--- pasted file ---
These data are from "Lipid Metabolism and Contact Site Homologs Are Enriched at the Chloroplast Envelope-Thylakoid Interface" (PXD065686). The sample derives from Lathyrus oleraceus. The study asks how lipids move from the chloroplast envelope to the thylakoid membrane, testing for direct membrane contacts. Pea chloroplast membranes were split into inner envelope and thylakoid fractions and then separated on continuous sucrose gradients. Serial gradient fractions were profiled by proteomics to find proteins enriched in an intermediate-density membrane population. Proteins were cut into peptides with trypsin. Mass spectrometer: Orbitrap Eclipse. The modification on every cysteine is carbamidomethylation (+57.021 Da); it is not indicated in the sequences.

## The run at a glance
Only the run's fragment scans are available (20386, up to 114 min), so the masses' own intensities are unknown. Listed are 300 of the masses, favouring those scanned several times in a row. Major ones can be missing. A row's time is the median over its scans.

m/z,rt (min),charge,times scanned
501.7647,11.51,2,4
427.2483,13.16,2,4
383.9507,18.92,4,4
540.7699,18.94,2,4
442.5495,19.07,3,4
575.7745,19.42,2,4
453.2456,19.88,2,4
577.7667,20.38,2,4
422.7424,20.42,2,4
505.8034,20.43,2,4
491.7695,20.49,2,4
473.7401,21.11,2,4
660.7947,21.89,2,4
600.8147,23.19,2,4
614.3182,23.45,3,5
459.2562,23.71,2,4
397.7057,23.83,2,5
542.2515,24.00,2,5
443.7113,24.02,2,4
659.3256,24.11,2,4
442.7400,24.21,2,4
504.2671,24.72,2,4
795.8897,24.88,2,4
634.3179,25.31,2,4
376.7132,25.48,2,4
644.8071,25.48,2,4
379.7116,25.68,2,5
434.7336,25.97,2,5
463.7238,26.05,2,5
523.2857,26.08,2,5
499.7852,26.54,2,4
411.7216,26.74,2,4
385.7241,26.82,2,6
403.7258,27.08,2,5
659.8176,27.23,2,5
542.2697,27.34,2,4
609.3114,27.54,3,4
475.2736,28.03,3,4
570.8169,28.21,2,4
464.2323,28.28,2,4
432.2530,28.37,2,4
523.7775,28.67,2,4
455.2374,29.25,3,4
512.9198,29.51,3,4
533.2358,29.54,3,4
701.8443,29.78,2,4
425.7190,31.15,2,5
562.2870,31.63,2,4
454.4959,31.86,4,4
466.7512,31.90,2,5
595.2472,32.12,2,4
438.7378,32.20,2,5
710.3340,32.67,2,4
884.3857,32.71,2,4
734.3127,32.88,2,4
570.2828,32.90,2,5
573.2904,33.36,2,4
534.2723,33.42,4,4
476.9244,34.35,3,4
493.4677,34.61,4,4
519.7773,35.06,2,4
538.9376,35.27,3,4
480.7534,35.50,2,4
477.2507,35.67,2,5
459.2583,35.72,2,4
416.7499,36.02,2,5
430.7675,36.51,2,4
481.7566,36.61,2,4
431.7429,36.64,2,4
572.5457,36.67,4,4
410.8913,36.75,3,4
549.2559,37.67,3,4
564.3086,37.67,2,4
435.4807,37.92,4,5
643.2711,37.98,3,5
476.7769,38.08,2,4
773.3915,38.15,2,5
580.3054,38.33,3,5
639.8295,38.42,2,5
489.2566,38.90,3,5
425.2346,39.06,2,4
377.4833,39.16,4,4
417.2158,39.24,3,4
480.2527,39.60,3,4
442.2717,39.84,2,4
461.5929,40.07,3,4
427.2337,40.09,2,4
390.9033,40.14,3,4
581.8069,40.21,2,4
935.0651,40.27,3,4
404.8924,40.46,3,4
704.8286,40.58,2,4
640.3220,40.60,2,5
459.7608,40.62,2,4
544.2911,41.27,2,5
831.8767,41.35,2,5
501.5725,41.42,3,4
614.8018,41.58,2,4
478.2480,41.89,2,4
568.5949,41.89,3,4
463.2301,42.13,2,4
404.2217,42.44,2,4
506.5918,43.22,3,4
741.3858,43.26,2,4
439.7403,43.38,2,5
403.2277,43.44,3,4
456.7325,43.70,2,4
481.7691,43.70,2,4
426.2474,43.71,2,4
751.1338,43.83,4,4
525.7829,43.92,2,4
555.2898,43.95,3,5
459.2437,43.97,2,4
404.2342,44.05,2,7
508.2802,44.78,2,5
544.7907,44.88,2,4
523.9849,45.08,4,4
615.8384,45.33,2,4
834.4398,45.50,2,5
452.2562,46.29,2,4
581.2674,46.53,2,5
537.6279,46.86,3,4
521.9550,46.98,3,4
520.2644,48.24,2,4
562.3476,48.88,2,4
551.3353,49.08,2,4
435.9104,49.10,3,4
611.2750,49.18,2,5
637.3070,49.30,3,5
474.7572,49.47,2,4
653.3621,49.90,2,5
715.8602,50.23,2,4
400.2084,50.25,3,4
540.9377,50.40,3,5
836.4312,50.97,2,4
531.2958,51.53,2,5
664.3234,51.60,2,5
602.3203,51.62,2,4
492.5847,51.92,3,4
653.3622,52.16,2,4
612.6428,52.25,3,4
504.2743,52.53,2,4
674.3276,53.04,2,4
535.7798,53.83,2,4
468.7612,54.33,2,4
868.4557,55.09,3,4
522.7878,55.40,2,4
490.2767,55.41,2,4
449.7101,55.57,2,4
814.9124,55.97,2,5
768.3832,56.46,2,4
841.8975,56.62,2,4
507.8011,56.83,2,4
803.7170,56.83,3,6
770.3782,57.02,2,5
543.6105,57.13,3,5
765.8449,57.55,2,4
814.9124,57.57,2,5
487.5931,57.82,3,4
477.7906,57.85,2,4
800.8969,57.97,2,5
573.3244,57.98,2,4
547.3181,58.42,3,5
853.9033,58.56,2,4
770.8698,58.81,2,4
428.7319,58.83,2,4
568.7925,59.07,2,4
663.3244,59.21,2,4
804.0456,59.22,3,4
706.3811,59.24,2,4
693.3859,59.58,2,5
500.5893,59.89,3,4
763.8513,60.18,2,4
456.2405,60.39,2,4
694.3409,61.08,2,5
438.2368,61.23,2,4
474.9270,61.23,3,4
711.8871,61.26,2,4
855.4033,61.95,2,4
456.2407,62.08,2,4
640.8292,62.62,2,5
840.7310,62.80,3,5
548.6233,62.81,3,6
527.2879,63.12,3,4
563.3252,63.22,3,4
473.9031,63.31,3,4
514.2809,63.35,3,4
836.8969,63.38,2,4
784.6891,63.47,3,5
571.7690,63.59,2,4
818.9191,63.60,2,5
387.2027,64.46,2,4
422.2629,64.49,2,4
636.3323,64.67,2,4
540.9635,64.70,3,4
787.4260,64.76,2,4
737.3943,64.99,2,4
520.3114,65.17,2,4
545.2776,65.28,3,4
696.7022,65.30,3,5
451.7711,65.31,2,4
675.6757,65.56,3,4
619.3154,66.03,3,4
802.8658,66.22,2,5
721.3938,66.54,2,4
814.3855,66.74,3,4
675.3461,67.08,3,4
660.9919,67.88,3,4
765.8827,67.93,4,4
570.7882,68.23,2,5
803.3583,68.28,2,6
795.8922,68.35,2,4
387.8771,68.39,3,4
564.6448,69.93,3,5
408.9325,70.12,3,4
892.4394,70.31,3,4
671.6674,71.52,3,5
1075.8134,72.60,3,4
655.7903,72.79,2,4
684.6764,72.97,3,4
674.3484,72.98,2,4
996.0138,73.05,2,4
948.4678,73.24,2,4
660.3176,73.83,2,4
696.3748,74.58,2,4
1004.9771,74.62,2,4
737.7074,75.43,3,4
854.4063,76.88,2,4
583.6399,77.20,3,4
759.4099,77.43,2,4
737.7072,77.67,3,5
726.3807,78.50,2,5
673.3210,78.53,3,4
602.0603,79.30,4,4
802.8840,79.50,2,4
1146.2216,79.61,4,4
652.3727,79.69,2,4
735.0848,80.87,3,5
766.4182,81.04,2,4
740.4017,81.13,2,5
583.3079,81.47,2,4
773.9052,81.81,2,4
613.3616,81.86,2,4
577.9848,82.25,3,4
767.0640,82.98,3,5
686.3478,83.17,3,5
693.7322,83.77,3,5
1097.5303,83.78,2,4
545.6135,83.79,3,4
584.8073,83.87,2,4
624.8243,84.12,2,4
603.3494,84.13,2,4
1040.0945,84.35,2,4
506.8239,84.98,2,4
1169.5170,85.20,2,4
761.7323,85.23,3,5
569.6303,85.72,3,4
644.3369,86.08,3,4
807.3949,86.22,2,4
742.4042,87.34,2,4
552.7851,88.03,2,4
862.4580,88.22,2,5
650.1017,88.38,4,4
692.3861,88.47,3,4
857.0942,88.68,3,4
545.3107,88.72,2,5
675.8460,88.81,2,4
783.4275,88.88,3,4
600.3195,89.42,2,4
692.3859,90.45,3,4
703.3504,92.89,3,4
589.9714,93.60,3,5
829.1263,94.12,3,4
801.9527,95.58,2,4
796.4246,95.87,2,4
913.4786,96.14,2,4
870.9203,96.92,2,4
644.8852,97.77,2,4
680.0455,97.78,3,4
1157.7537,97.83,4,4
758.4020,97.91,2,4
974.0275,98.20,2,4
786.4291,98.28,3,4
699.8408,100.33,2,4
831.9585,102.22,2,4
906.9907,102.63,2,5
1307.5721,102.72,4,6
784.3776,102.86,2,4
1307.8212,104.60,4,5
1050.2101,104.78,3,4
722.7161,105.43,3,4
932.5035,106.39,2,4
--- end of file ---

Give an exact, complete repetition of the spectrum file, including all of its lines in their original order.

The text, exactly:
These data are from "Lipid Metabolism and Contact Site Homologs Are Enriched at the Chloroplast Envelope-Thylakoid Interface" (PXD065686). The sample derives from Lathyrus oleraceus. The study asks how lipids move from the chloroplast envelope to the thylakoid membrane, testing for direct membrane contacts. Pea chloroplast membranes were split into inner envelope and thylakoid fractions and then separated on continuous sucrose gradients. Serial gradient fractions were profiled by proteomics to find proteins enriched in an intermediate-density membrane population. Proteins were cut into peptides with trypsin. Mass spectrometer: Orbitrap Eclipse. The modification on every cysteine is carbamidomethylation (+57.021 Da); it is not indicated in the sequences.

## The run at a glance
Only the run's fragment scans are available (20386, up to 114 min), so the masses' own intensities are unknown. Listed are 300 of the masses, favouring those scanned several times in a row. Major ones can be missing. A row's time is the median over its scans.

m/z,rt (min),charge,times scanned
501.7647,11.51,2,4
427.2483,13.16,2,4
383.9507,18.92,4,4
540.7699,18.94,2,4
442.5495,19.07,3,4
575.7745,19.42,2,4
453.2456,19.88,2,4
577.7667,20.38,2,4
422.7424,20.42,2,4
505.8034,20.43,2,4
491.7695,20.49,2,4
473.7401,21.11,2,4
660.7947,21.89,2,4
600.8147,23.19,2,4
614.3182,23.45,3,5
459.2562,23.71,2,4
397.7057,23.83,2,5
542.2515,24.00,2,5
443.7113,24.02,2,4
659.3256,24.11,2,4
442.7400,24.21,2,4
504.2671,24.72,2,4
795.8897,24.88,2,4
634.3179,25.31,2,4
376.7132,25.48,2,4
644.8071,25.48,2,4
379.7116,25.68,2,5
434.7336,25.97,2,5
463.7238,26.05,2,5
523.2857,26.08,2,5
499.7852,26.54,2,4
411.7216,26.74,2,4
385.7241,26.82,2,6
403.7258,27.08,2,5
659.8176,27.23,2,5
542.2697,27.34,2,4
609.3114,27.54,3,4
475.2736,28.03,3,4
570.8169,28.21,2,4
464.2323,28.28,2,4
432.2530,28.37,2,4
523.7775,28.67,2,4
455.2374,29.25,3,4
512.9198,29.51,3,4
533.2358,29.54,3,4
701.8443,29.78,2,4
425.7190,31.15,2,5
562.2870,31.63,2,4
454.4959,31.86,4,4
466.7512,31.90,2,5
595.2472,32.12,2,4
438.7378,32.20,2,5
710.3340,32.67,2,4
884.3857,32.71,2,4
734.3127,32.88,2,4
570.2828,32.90,2,5
573.2904,33.36,2,4
534.2723,33.42,4,4
476.9244,34.35,3,4
493.4677,34.61,4,4
519.7773,35.06,2,4
538.9376,35.27,3,4
480.7534,35.50,2,4
477.2507,35.67,2,5
459.2583,35.72,2,4
416.7499,36.02,2,5
430.7675,36.51,2,4
481.7566,36.61,2,4
431.7429,36.64,2,4
572.5457,36.67,4,4
410.8913,36.75,3,4
549.2559,37.67,3,4
564.3086,37.67,2,4
435.4807,37.92,4,5
643.2711,37.98,3,5
476.7769,38.08,2,4
773.3915,38.15,2,5
580.3054,38.33,3,5
639.8295,38.42,2,5
489.2566,38.90,3,5
425.2346,39.06,2,4
377.4833,39.16,4,4
417.2158,39.24,3,4
480.2527,39.60,3,4
442.2717,39.84,2,4
461.5929,40.07,3,4
427.2337,40.09,2,4
390.9033,40.14,3,4
581.8069,40.21,2,4
935.0651,40.27,3,4
404.8924,40.46,3,4
704.8286,40.58,2,4
640.3220,40.60,2,5
459.7608,40.62,2,4
544.2911,41.27,2,5
831.8767,41.35,2,5
501.5725,41.42,3,4
614.8018,41.58,2,4
478.2480,41.89,2,4
568.5949,41.89,3,4
463.2301,42.13,2,4
404.2217,42.44,2,4
506.5918,43.22,3,4
741.3858,43.26,2,4
439.7403,43.38,2,5
403.2277,43.44,3,4
456.7325,43.70,2,4
481.7691,43.70,2,4
426.2474,43.71,2,4
751.1338,43.83,4,4
525.7829,43.92,2,4
555.2898,43.95,3,5
459.2437,43.97,2,4
404.2342,44.05,2,7
508.2802,44.78,2,5
544.7907,44.88,2,4
523.9849,45.08,4,4
615.8384,45.33,2,4
834.4398,45.50,2,5
452.2562,46.29,2,4
581.2674,46.53,2,5
537.6279,46.86,3,4
521.9550,46.98,3,4
520.2644,48.24,2,4
562.3476,48.88,2,4
551.3353,49.08,2,4
435.9104,49.10,3,4
611.2750,49.18,2,5
637.3070,49.30,3,5
474.7572,49.47,2,4
653.3621,49.90,2,5
715.8602,50.23,2,4
400.2084,50.25,3,4
540.9377,50.40,3,5
836.4312,50.97,2,4
531.2958,51.53,2,5
664.3234,51.60,2,5
602.3203,51.62,2,4
492.5847,51.92,3,4
653.3622,52.16,2,4
612.6428,52.25,3,4
504.2743,52.53,2,4
674.3276,53.04,2,4
535.7798,53.83,2,4
468.7612,54.33,2,4
868.4557,55.09,3,4
522.7878,55.40,2,4
490.2767,55.41,2,4
449.7101,55.57,2,4
814.9124,55.97,2,5
768.3832,56.46,2,4
841.8975,56.62,2,4
507.8011,56.83,2,4
803.7170,56.83,3,6
770.3782,57.02,2,5
543.6105,57.13,3,5
765.8449,57.55,2,4
814.9124,57.57,2,5
487.5931,57.82,3,4
477.7906,57.85,2,4
800.8969,57.97,2,5
573.3244,57.98,2,4
547.3181,58.42,3,5
853.9033,58.56,2,4
770.8698,58.81,2,4
428.7319,58.83,2,4
568.7925,59.07,2,4
663.3244,59.21,2,4
804.0456,59.22,3,4
706.3811,59.24,2,4
693.3859,59.58,2,5
500.5893,59.89,3,4
763.8513,60.18,2,4
456.2405,60.39,2,4
694.3409,61.08,2,5
438.2368,61.23,2,4
474.9270,61.23,3,4
711.8871,61.26,2,4
855.4033,61.95,2,4
456.2407,62.08,2,4
640.8292,62.62,2,5
840.7310,62.80,3,5
548.6233,62.81,3,6
527.2879,63.12,3,4
563.3252,63.22,3,4
473.9031,63.31,3,4
514.2809,63.35,3,4
836.8969,63.38,2,4
784.6891,63.47,3,5
571.7690,63.59,2,4
818.9191,63.60,2,5
387.2027,64.46,2,4
422.2629,64.49,2,4
636.3323,64.67,2,4
540.9635,64.70,3,4
787.4260,64.76,2,4
737.3943,64.99,2,4
520.3114,65.17,2,4
545.2776,65.28,3,4
696.7022,65.30,3,5
451.7711,65.31,2,4
675.6757,65.56,3,4
619.3154,66.03,3,4
802.8658,66.22,2,5
721.3938,66.54,2,4
814.3855,66.74,3,4
675.3461,67.08,3,4
660.9919,67.88,3,4
765.8827,67.93,4,4
570.7882,68.23,2,5
803.3583,68.28,2,6
795.8922,68.35,2,4
387.8771,68.39,3,4
564.6448,69.93,3,5
408.9325,70.12,3,4
892.4394,70.31,3,4
671.6674,71.52,3,5
1075.8134,72.60,3,4
655.7903,72.79,2,4
684.6764,72.97,3,4
674.3484,72.98,2,4
996.0138,73.05,2,4
948.4678,73.24,2,4
660.3176,73.83,2,4
696.3748,74.58,2,4
1004.9771,74.62,2,4
737.7074,75.43,3,4
854.4063,76.88,2,4
583.6399,77.20,3,4
759.4099,77.43,2,4
737.7072,77.67,3,5
726.3807,78.50,2,5
673.3210,78.53,3,4
602.0603,79.30,4,4
802.8840,79.50,2,4
1146.2216,79.61,4,4
652.3727,79.69,2,4
735.0848,80.87,3,5
766.4182,81.04,2,4
740.4017,81.13,2,5
583.3079,81.47,2,4
773.9052,81.81,2,4
613.3616,81.86,2,4
577.9848,82.25,3,4
767.0640,82.98,3,5
686.3478,83.17,3,5
693.7322,83.77,3,5
1097.5303,83.78,2,4
545.6135,83.79,3,4
584.8073,83.87,2,4
624.8243,84.12,2,4
603.3494,84.13,2,4
1040.0945,84.35,2,4
506.8239,84.98,2,4
1169.5170,85.20,2,4
761.7323,85.23,3,5
569.6303,85.72,3,4
644.3369,86.08,3,4
807.3949,86.22,2,4
742.4042,87.34,2,4
552.7851,88.03,2,4
862.4580,88.22,2,5
650.1017,88.38,4,4
692.3861,88.47,3,4
857.0942,88.68,3,4
545.3107,88.72,2,5
675.8460,88.81,2,4
783.4275,88.88,3,4
600.3195,89.42,2,4
692.3859,90.45,3,4
703.3504,92.89,3,4
589.9714,93.60,3,5
829.1263,94.12,3,4
801.9527,95.58,2,4
796.4246,95.87,2,4
913.4786,96.14,2,4
870.9203,96.92,2,4
644.8852,97.77,2,4
680.0455,97.78,3,4
1157.7537,97.83,4,4
758.4020,97.91,2,4
974.0275,98.20,2,4
786.4291,98.28,3,4
699.8408,100.33,2,4
831.9585,102.22,2,4
906.9907,102.63,2,5
1307.5721,102.72,4,6
784.3776,102.86,2,4
1307.8212,104.60,4,5
1050.2101,104.78,3,4
722.7161,105.43,3,4
932.5035,106.39,2,4